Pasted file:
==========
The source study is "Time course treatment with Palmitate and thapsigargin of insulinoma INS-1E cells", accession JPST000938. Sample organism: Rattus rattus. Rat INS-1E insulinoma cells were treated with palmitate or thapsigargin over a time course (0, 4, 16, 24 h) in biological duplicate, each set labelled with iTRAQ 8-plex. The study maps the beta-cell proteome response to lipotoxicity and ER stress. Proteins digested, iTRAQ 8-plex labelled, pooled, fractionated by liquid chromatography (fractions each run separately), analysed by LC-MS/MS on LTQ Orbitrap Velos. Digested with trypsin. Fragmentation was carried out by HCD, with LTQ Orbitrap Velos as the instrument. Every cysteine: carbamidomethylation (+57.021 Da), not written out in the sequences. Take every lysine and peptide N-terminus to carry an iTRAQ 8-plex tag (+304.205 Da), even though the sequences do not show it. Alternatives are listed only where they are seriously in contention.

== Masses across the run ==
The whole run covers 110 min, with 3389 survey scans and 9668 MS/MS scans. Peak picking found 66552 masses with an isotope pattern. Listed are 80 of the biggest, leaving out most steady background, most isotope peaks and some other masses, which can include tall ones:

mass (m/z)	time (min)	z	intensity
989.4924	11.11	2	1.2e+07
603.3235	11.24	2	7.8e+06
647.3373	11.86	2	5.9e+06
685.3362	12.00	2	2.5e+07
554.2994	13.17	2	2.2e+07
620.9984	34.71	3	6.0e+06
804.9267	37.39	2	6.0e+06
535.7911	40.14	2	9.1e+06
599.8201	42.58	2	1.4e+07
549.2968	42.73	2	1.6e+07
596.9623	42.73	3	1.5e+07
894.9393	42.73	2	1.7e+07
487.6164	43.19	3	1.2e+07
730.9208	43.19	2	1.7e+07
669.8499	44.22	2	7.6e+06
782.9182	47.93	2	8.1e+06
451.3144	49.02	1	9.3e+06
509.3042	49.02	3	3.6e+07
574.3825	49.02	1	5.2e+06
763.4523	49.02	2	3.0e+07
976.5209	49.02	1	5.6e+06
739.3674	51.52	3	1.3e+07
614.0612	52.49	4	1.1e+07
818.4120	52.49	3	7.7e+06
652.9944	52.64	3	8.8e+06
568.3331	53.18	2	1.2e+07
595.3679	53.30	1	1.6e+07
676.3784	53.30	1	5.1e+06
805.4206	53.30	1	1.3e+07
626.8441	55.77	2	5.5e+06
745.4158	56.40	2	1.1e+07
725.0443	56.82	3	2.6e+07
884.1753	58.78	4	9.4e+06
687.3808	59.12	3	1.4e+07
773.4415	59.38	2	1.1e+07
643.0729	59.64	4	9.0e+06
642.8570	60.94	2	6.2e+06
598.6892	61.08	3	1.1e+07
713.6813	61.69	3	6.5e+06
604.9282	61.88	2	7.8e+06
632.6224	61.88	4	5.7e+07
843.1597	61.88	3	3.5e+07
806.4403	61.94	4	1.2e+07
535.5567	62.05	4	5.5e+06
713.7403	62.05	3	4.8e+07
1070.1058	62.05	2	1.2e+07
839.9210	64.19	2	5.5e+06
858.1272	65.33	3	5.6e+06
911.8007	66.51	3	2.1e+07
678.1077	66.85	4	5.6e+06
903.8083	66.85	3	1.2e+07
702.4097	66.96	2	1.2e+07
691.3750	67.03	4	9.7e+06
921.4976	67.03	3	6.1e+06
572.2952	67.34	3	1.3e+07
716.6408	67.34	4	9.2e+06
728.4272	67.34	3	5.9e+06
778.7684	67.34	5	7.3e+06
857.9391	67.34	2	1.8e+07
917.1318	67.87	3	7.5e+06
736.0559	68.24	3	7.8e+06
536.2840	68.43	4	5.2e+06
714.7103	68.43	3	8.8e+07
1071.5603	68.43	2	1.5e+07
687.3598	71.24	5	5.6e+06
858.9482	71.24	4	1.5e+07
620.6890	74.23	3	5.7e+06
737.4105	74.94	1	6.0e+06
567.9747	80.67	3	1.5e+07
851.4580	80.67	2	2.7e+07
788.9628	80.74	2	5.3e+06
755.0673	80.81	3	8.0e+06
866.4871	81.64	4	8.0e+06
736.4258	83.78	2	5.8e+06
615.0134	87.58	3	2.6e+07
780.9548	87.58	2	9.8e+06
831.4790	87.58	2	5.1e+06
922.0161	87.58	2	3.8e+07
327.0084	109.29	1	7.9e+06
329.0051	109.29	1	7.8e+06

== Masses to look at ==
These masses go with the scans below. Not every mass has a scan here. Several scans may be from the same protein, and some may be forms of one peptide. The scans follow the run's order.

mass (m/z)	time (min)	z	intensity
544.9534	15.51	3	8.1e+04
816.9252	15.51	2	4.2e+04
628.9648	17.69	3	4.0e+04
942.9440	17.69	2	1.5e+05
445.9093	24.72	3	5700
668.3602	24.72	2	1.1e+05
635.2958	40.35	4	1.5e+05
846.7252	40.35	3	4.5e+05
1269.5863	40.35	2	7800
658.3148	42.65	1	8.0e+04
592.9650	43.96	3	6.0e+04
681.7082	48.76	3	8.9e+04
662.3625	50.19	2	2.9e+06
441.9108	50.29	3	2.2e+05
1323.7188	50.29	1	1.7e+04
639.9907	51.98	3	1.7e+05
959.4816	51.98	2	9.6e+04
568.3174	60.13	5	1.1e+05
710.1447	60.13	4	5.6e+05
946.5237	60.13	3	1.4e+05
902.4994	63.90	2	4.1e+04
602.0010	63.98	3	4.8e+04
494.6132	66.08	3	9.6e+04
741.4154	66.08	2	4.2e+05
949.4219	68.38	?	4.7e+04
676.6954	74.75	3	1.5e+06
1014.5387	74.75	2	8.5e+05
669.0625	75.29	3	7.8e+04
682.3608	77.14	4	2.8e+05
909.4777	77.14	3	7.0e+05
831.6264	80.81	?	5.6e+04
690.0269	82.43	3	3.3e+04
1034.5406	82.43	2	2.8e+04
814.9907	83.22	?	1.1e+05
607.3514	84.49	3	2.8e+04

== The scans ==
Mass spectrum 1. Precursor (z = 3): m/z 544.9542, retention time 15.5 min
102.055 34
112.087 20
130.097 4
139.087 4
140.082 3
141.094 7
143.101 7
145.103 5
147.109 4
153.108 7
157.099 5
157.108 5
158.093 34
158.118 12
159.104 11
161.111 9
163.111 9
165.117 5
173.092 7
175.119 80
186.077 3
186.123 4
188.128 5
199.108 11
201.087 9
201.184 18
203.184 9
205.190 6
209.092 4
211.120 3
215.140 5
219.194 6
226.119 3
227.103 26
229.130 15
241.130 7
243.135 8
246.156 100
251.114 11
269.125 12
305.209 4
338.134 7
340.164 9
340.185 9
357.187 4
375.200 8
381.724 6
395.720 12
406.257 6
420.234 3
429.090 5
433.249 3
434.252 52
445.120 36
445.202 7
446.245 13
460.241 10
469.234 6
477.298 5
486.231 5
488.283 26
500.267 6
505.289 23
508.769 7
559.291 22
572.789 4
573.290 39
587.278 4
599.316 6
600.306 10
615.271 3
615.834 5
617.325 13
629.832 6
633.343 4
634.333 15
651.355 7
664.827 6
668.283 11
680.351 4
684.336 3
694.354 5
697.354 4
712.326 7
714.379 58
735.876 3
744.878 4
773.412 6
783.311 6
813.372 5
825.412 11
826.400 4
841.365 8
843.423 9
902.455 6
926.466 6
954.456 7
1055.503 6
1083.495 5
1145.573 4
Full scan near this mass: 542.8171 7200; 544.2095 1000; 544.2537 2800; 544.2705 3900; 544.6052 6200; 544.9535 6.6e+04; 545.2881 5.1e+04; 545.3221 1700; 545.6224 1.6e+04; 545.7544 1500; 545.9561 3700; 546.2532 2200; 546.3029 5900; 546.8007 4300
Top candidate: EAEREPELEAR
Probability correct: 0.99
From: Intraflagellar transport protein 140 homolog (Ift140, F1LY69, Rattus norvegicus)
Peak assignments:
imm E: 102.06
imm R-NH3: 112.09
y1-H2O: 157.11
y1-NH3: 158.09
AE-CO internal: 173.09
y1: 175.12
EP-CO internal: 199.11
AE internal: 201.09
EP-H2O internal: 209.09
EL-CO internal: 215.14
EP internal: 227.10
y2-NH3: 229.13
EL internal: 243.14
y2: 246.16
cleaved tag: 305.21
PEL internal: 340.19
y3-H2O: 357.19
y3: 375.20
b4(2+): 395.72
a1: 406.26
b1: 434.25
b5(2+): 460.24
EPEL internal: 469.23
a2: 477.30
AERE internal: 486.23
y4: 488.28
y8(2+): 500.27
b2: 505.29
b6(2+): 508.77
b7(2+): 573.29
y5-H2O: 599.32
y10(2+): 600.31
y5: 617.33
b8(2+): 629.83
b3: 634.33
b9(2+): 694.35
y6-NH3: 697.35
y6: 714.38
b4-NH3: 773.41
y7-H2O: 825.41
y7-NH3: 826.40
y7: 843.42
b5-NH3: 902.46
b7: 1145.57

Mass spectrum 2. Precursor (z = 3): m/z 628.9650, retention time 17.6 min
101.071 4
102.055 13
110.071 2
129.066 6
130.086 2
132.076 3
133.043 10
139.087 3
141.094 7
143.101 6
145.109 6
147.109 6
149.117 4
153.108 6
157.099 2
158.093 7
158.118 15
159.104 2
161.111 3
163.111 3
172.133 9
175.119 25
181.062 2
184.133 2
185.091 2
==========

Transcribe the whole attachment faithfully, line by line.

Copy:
The source study is "Time course treatment with Palmitate and thapsigargin of insulinoma INS-1E cells", accession JPST000938. Sample organism: Rattus rattus. Rat INS-1E insulinoma cells were treated with palmitate or thapsigargin over a time course (0, 4, 16, 24 h) in biological duplicate, each set labelled with iTRAQ 8-plex. The study maps the beta-cell proteome response to lipotoxicity and ER stress. Proteins digested, iTRAQ 8-plex labelled, pooled, fractionated by liquid chromatography (fractions each run separately), analysed by LC-MS/MS on LTQ Orbitrap Velos. Digested with trypsin. Fragmentation was carried out by HCD, with LTQ Orbitrap Velos as the instrument. Every cysteine: carbamidomethylation (+57.021 Da), not written out in the sequences. Take every lysine and peptide N-terminus to carry an iTRAQ 8-plex tag (+304.205 Da), even though the sequences do not show it. Alternatives are listed only where they are seriously in contention.

== Masses across the run ==
The whole run covers 110 min, with 3389 survey scans and 9668 MS/MS scans. Peak picking found 66552 masses with an isotope pattern. Listed are 80 of the biggest, leaving out most steady background, most isotope peaks and some other masses, which can include tall ones:

mass (m/z)	time (min)	z	intensity
989.4924	11.11	2	1.2e+07
603.3235	11.24	2	7.8e+06
647.3373	11.86	2	5.9e+06
685.3362	12.00	2	2.5e+07
554.2994	13.17	2	2.2e+07
620.9984	34.71	3	6.0e+06
804.9267	37.39	2	6.0e+06
535.7911	40.14	2	9.1e+06
599.8201	42.58	2	1.4e+07
549.2968	42.73	2	1.6e+07
596.9623	42.73	3	1.5e+07
894.9393	42.73	2	1.7e+07
487.6164	43.19	3	1.2e+07
730.9208	43.19	2	1.7e+07
669.8499	44.22	2	7.6e+06
782.9182	47.93	2	8.1e+06
451.3144	49.02	1	9.3e+06
509.3042	49.02	3	3.6e+07
574.3825	49.02	1	5.2e+06
763.4523	49.02	2	3.0e+07
976.5209	49.02	1	5.6e+06
739.3674	51.52	3	1.3e+07
614.0612	52.49	4	1.1e+07
818.4120	52.49	3	7.7e+06
652.9944	52.64	3	8.8e+06
568.3331	53.18	2	1.2e+07
595.3679	53.30	1	1.6e+07
676.3784	53.30	1	5.1e+06
805.4206	53.30	1	1.3e+07
626.8441	55.77	2	5.5e+06
745.4158	56.40	2	1.1e+07
725.0443	56.82	3	2.6e+07
884.1753	58.78	4	9.4e+06
687.3808	59.12	3	1.4e+07
773.4415	59.38	2	1.1e+07
643.0729	59.64	4	9.0e+06
642.8570	60.94	2	6.2e+06
598.6892	61.08	3	1.1e+07
713.6813	61.69	3	6.5e+06
604.9282	61.88	2	7.8e+06
632.6224	61.88	4	5.7e+07
843.1597	61.88	3	3.5e+07
806.4403	61.94	4	1.2e+07
535.5567	62.05	4	5.5e+06
713.7403	62.05	3	4.8e+07
1070.1058	62.05	2	1.2e+07
839.9210	64.19	2	5.5e+06
858.1272	65.33	3	5.6e+06
911.8007	66.51	3	2.1e+07
678.1077	66.85	4	5.6e+06
903.8083	66.85	3	1.2e+07
702.4097	66.96	2	1.2e+07
691.3750	67.03	4	9.7e+06
921.4976	67.03	3	6.1e+06
572.2952	67.34	3	1.3e+07
716.6408	67.34	4	9.2e+06
728.4272	67.34	3	5.9e+06
778.7684	67.34	5	7.3e+06
857.9391	67.34	2	1.8e+07
917.1318	67.87	3	7.5e+06
736.0559	68.24	3	7.8e+06
536.2840	68.43	4	5.2e+06
714.7103	68.43	3	8.8e+07
1071.5603	68.43	2	1.5e+07
687.3598	71.24	5	5.6e+06
858.9482	71.24	4	1.5e+07
620.6890	74.23	3	5.7e+06
737.4105	74.94	1	6.0e+06
567.9747	80.67	3	1.5e+07
851.4580	80.67	2	2.7e+07
788.9628	80.74	2	5.3e+06
755.0673	80.81	3	8.0e+06
866.4871	81.64	4	8.0e+06
736.4258	83.78	2	5.8e+06
615.0134	87.58	3	2.6e+07
780.9548	87.58	2	9.8e+06
831.4790	87.58	2	5.1e+06
922.0161	87.58	2	3.8e+07
327.0084	109.29	1	7.9e+06
329.0051	109.29	1	7.8e+06

== Masses to look at ==
These masses go with the scans below. Not every mass has a scan here. Several scans may be from the same protein, and some may be forms of one peptide. The scans follow the run's order.

mass (m/z)	time (min)	z	intensity
544.9534	15.51	3	8.1e+04
816.9252	15.51	2	4.2e+04
628.9648	17.69	3	4.0e+04
942.9440	17.69	2	1.5e+05
445.9093	24.72	3	5700
668.3602	24.72	2	1.1e+05
635.2958	40.35	4	1.5e+05
846.7252	40.35	3	4.5e+05
1269.5863	40.35	2	7800
658.3148	42.65	1	8.0e+04
592.9650	43.96	3	6.0e+04
681.7082	48.76	3	8.9e+04
662.3625	50.19	2	2.9e+06
441.9108	50.29	3	2.2e+05
1323.7188	50.29	1	1.7e+04
639.9907	51.98	3	1.7e+05
959.4816	51.98	2	9.6e+04
568.3174	60.13	5	1.1e+05
710.1447	60.13	4	5.6e+05
946.5237	60.13	3	1.4e+05
902.4994	63.90	2	4.1e+04
602.0010	63.98	3	4.8e+04
494.6132	66.08	3	9.6e+04
741.4154	66.08	2	4.2e+05
949.4219	68.38	?	4.7e+04
676.6954	74.75	3	1.5e+06
1014.5387	74.75	2	8.5e+05
669.0625	75.29	3	7.8e+04
682.3608	77.14	4	2.8e+05
909.4777	77.14	3	7.0e+05
831.6264	80.81	?	5.6e+04
690.0269	82.43	3	3.3e+04
1034.5406	82.43	2	2.8e+04
814.9907	83.22	?	1.1e+05
607.3514	84.49	3	2.8e+04

== The scans ==
Mass spectrum 1. Precursor (z = 3): m/z 544.9542, retention time 15.5 min
102.055 34
112.087 20
130.097 4
139.087 4
140.082 3
141.094 7
143.101 7
145.103 5
147.109 4
153.108 7
157.099 5
157.108 5
158.093 34
158.118 12
159.104 11
161.111 9
163.111 9
165.117 5
173.092 7
175.119 80
186.077 3
186.123 4
188.128 5
199.108 11
201.087 9
201.184 18
203.184 9
205.190 6
209.092 4
211.120 3
215.140 5
219.194 6
226.119 3
227.103 26
229.130 15
241.130 7
243.135 8
246.156 100
251.114 11
269.125 12
305.209 4
338.134 7
340.164 9
340.185 9
357.187 4
375.200 8
381.724 6
395.720 12
406.257 6
420.234 3
429.090 5
433.249 3
434.252 52
445.120 36
445.202 7
446.245 13
460.241 10
469.234 6
477.298 5
486.231 5
488.283 26
500.267 6
505.289 23
508.769 7
559.291 22
572.789 4
573.290 39
587.278 4
599.316 6
600.306 10
615.271 3
615.834 5
617.325 13
629.832 6
633.343 4
634.333 15
651.355 7
664.827 6
668.283 11
680.351 4
684.336 3
694.354 5
697.354 4
712.326 7
714.379 58
735.876 3
744.878 4
773.412 6
783.311 6
813.372 5
825.412 11
826.400 4
841.365 8
843.423 9
902.455 6
926.466 6
954.456 7
1055.503 6
1083.495 5
1145.573 4
Full scan near this mass: 542.8171 7200; 544.2095 1000; 544.2537 2800; 544.2705 3900; 544.6052 6200; 544.9535 6.6e+04; 545.2881 5.1e+04; 545.3221 1700; 545.6224 1.6e+04; 545.7544 1500; 545.9561 3700; 546.2532 2200; 546.3029 5900; 546.8007 4300
Top candidate: EAEREPELEAR
Probability correct: 0.99
From: Intraflagellar transport protein 140 homolog (Ift140, F1LY69, Rattus norvegicus)
Peak assignments:
imm E: 102.06
imm R-NH3: 112.09
y1-H2O: 157.11
y1-NH3: 158.09
AE-CO internal: 173.09
y1: 175.12
EP-CO internal: 199.11
AE internal: 201.09
EP-H2O internal: 209.09
EL-CO internal: 215.14
EP internal: 227.10
y2-NH3: 229.13
EL internal: 243.14
y2: 246.16
cleaved tag: 305.21
PEL internal: 340.19
y3-H2O: 357.19
y3: 375.20
b4(2+): 395.72
a1: 406.26
b1: 434.25
b5(2+): 460.24
EPEL internal: 469.23
a2: 477.30
AERE internal: 486.23
y4: 488.28
y8(2+): 500.27
b2: 505.29
b6(2+): 508.77
b7(2+): 573.29
y5-H2O: 599.32
y10(2+): 600.31
y5: 617.33
b8(2+): 629.83
b3: 634.33
b9(2+): 694.35
y6-NH3: 697.35
y6: 714.38
b4-NH3: 773.41
y7-H2O: 825.41
y7-NH3: 826.40
y7: 843.42
b5-NH3: 902.46
b7: 1145.57

Mass spectrum 2. Precursor (z = 3): m/z 628.9650, retention time 17.6 min
101.071 4
102.055 13
110.071 2
129.066 6
130.086 2
132.076 3
133.043 10
139.087 3
141.094 7
143.101 6
145.109 6
147.109 6
149.117 4
153.108 6
157.099 2
158.093 7
158.118 15
159.104 2
161.111 3
163.111 3
172.133 9
175.119 25
181.062 2
184.133 2
185.091 2